In his famous work “Parallel Lives,” which was written in the second century AD, telling the life stories of famous Greeks and Romans, Plutarch makes frequent mention of cultural attitudes regarding hair.
In his chapter on Alcibiades, the Athenian aristocrat who famously defected to the Spartans, Persians, and then back again to the Athenians during the Peloponnesian War, Plutarch describes how the young man’s appearance and pleasures changed when he joined the Spartans.
He notes that, upon pledging allegiance to the Spartans, Alcibiades kept his hair long, took baths in cold water, and ate meals of “black broth,” the famous Spartan meal made of meat and pig’s blood.
This description serves to highlight the differences between Spartan and Athenian culture. Presumably, men in Athens kept their hair short, bathed in warmer water, and did not eat “black broth.”
As boys, Spartans kept their hair quite short, and began to grow it long when they reached puberty. Hair was incredibly important for both Spartan men and women, and many scholars believe that men and women wore similar hairstyles in Sparta — a top knot on the crown of their heads.
In Athens, however, boys had long hair as children, and only cut it short when they reached puberty. This haircut was seen as an important step toward adulthood, and was treated as a sacred rite, with offerings made to Herakles and other deities.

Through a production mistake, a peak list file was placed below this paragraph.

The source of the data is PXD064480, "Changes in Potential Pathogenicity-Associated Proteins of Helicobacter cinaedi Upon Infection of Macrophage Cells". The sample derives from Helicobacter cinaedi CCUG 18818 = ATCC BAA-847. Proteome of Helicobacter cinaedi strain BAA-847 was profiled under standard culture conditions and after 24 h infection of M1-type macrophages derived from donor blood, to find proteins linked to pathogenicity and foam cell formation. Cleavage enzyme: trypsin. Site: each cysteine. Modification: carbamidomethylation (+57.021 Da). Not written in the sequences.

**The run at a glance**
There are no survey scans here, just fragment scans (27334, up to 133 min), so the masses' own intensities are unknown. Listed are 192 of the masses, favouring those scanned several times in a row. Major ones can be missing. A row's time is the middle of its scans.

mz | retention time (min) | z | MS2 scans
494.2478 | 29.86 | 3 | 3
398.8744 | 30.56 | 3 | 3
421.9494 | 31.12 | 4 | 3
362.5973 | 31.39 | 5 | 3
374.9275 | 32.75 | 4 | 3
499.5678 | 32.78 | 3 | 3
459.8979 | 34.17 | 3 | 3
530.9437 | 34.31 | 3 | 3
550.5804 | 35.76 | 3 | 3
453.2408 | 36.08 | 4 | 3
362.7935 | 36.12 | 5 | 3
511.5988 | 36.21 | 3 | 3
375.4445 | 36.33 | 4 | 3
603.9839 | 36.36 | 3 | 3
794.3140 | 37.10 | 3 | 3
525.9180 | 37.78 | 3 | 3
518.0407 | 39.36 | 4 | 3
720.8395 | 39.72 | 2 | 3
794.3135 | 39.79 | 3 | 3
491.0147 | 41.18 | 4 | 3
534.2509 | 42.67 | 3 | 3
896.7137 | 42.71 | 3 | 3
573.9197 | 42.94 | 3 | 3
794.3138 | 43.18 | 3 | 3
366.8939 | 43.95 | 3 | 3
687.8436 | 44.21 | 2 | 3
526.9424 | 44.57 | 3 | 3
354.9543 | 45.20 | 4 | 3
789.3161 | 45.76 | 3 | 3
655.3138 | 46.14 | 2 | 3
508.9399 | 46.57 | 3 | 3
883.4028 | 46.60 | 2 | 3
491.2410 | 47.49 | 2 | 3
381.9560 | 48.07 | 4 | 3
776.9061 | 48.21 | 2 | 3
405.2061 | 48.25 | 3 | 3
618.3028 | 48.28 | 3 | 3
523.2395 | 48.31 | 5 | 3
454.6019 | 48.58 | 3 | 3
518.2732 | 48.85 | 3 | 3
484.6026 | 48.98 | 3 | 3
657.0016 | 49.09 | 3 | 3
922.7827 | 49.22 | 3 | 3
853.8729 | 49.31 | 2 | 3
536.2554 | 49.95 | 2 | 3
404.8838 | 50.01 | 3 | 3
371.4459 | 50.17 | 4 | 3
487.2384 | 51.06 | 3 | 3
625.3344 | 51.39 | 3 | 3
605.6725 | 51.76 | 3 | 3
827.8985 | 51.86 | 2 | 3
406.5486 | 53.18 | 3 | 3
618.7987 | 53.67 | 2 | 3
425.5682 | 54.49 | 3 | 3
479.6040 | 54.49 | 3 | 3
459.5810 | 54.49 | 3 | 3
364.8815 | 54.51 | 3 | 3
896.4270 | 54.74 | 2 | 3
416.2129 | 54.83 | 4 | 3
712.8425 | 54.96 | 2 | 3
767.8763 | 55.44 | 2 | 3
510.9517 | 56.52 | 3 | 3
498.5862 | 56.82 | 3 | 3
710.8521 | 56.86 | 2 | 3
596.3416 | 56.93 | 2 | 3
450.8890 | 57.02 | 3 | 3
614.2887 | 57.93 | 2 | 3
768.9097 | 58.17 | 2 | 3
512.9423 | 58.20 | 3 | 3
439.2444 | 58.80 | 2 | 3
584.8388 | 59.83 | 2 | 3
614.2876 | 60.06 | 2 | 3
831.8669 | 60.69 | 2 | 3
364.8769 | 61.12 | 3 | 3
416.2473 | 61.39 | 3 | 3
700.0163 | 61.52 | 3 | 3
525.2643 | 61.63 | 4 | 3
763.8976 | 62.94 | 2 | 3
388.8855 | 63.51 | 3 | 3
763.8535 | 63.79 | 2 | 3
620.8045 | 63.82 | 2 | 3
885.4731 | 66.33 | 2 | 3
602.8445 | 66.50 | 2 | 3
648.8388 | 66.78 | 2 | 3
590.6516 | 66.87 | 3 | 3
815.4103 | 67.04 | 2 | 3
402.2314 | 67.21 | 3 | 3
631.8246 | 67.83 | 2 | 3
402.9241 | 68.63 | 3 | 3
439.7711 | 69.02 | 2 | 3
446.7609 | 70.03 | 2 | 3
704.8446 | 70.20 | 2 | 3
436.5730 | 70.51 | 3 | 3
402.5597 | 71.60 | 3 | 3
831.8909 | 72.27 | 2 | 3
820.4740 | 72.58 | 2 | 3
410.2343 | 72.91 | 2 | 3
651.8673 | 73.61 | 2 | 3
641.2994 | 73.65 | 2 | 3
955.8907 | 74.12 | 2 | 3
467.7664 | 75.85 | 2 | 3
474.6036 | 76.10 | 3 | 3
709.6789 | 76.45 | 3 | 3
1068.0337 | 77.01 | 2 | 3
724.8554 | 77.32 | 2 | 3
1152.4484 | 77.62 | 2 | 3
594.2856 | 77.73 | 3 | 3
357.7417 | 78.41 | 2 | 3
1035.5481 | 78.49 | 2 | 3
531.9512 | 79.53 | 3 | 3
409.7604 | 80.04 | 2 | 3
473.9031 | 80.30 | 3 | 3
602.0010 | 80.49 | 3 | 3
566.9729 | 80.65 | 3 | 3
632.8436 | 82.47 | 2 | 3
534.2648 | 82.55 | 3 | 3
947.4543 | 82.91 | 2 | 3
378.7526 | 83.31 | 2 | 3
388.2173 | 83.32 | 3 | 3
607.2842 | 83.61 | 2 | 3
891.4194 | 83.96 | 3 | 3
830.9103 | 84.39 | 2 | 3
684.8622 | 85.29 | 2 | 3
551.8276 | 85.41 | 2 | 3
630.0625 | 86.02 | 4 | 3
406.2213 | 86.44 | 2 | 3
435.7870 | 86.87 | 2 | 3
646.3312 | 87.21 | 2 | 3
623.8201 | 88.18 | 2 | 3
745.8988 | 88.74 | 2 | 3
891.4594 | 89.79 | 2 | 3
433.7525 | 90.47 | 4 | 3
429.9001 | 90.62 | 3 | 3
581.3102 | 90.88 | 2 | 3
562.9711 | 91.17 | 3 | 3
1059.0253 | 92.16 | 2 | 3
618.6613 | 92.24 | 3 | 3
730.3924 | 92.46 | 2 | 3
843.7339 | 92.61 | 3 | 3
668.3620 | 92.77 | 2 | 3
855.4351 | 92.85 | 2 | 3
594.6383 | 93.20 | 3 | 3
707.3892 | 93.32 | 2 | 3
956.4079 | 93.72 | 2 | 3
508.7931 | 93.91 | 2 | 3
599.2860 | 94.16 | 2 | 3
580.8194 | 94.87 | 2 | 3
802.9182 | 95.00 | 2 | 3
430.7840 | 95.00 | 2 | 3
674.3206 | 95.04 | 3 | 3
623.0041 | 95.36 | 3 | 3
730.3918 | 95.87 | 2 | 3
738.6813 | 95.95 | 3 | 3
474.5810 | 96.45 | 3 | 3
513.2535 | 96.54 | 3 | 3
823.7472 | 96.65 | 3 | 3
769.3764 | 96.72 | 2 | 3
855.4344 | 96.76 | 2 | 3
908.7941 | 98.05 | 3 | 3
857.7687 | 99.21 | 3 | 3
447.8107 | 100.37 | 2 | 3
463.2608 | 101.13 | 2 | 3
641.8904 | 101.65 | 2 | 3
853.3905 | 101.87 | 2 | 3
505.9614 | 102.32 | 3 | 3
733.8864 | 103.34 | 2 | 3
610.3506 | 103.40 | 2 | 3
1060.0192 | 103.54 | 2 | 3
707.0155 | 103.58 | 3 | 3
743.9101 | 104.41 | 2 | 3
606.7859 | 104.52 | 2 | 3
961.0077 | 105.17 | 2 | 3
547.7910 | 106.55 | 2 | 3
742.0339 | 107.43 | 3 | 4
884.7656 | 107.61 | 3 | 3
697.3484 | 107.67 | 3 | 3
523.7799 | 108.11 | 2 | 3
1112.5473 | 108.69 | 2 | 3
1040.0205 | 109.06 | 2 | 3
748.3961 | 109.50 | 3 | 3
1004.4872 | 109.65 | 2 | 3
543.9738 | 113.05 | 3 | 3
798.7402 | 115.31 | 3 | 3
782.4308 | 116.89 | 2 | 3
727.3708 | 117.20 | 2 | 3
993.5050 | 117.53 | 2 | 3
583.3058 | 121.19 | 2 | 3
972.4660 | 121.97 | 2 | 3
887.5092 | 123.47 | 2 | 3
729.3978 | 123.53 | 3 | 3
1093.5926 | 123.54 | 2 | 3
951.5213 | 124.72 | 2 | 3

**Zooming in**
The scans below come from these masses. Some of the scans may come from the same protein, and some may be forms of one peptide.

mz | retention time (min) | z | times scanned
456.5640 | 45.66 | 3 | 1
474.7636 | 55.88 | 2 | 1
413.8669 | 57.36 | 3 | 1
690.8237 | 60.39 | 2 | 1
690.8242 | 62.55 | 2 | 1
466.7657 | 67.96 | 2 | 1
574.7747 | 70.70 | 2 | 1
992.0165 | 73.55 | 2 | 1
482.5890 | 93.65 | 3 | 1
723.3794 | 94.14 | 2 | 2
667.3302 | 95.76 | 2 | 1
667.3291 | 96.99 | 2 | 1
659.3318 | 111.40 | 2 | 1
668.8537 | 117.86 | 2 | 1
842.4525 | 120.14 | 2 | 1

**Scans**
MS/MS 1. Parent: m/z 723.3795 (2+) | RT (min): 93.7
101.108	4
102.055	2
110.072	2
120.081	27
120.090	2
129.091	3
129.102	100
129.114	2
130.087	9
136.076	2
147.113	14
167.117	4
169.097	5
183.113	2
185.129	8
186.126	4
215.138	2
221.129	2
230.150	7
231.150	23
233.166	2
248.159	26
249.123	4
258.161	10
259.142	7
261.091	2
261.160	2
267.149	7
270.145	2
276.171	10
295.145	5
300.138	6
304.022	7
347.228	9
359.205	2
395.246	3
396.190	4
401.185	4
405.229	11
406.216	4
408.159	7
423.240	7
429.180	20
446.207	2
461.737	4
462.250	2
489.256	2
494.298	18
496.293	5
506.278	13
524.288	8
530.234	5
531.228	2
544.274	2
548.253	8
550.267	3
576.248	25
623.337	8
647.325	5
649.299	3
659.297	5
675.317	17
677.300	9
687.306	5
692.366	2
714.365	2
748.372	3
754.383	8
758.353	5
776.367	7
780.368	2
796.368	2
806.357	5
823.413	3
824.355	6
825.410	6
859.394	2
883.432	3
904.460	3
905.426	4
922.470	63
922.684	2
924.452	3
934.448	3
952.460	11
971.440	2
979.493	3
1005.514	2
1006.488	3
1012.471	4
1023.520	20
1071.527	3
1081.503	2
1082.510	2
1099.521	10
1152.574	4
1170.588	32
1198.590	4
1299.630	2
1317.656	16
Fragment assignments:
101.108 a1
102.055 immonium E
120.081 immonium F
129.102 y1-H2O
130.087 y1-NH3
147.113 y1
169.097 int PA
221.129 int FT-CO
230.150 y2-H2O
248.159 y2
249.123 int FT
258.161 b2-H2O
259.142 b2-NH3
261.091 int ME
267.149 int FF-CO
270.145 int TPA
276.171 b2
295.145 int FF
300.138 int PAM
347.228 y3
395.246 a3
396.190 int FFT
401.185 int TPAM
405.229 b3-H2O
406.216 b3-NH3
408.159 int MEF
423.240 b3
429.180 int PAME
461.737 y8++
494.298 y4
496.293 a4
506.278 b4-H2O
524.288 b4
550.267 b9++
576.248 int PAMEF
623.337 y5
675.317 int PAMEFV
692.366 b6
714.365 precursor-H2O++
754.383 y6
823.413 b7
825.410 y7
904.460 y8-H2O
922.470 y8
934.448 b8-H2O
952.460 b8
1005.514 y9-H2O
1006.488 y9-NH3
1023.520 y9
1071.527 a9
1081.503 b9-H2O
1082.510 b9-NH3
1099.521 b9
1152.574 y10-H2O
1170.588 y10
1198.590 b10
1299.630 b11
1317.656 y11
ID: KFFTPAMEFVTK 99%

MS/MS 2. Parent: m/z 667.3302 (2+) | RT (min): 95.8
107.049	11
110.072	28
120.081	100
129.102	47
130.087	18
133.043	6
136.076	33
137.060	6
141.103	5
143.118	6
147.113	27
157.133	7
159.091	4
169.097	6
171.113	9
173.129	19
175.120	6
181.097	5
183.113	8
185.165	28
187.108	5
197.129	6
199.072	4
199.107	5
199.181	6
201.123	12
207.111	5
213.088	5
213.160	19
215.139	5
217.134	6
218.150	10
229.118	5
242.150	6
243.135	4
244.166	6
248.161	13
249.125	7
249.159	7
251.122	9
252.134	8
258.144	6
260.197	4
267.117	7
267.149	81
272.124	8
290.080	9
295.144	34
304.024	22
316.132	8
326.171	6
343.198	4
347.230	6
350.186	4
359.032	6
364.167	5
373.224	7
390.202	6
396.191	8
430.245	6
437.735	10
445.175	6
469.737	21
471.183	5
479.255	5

Spartan men combed their hair before battle
Spartan men were known to care for their hair a great deal, particularly before battle. In his telling of the Battle of Thermopylae, Herodotus describes a famous scene in which a Persian spy approaches the Spartan camps to gain important information to pass onto his superiors.
While spying, the Persian soldier comes upon an unexpected sight. While some men were exercising, many were combing and tending to their long hair.
When he relayed this information to the Persian king, Xerxes, the leader found it quite funny and believed that his troops would have little trouble slaughtering such men.
Yet, his advisor warned him that the Spartans were likely preparing to fight, as it was their custom to comb their hair before battle.
The scene is referenced in the last stanza of English poet A.E. Housman’s moving work “The Oracles,” which reads:
“The king with half the East at heel is marched from lands of morning;
Their fighters drink the rivers up, their shafts benight the air.
And he that stands must die for nought, and home there’s no returning.
The Spartans on the sea-wet rock sat down and combed their hair.”
In his biographies of Spartan leaders Lycurgus and Charrillus, Plutarch mentions that long hair that has been well-cared for on a man was incredibly important. Lycurgus is said to have claimed that beautiful hair could make a beautiful man even more beautiful — and an ugly one even more terrible.
When asked why Spartan men wore their hair long, Charrillus is said to have responded that hair is the “the cheapest of ornaments” (τῶν κόσμων ἀδαπανώτατος).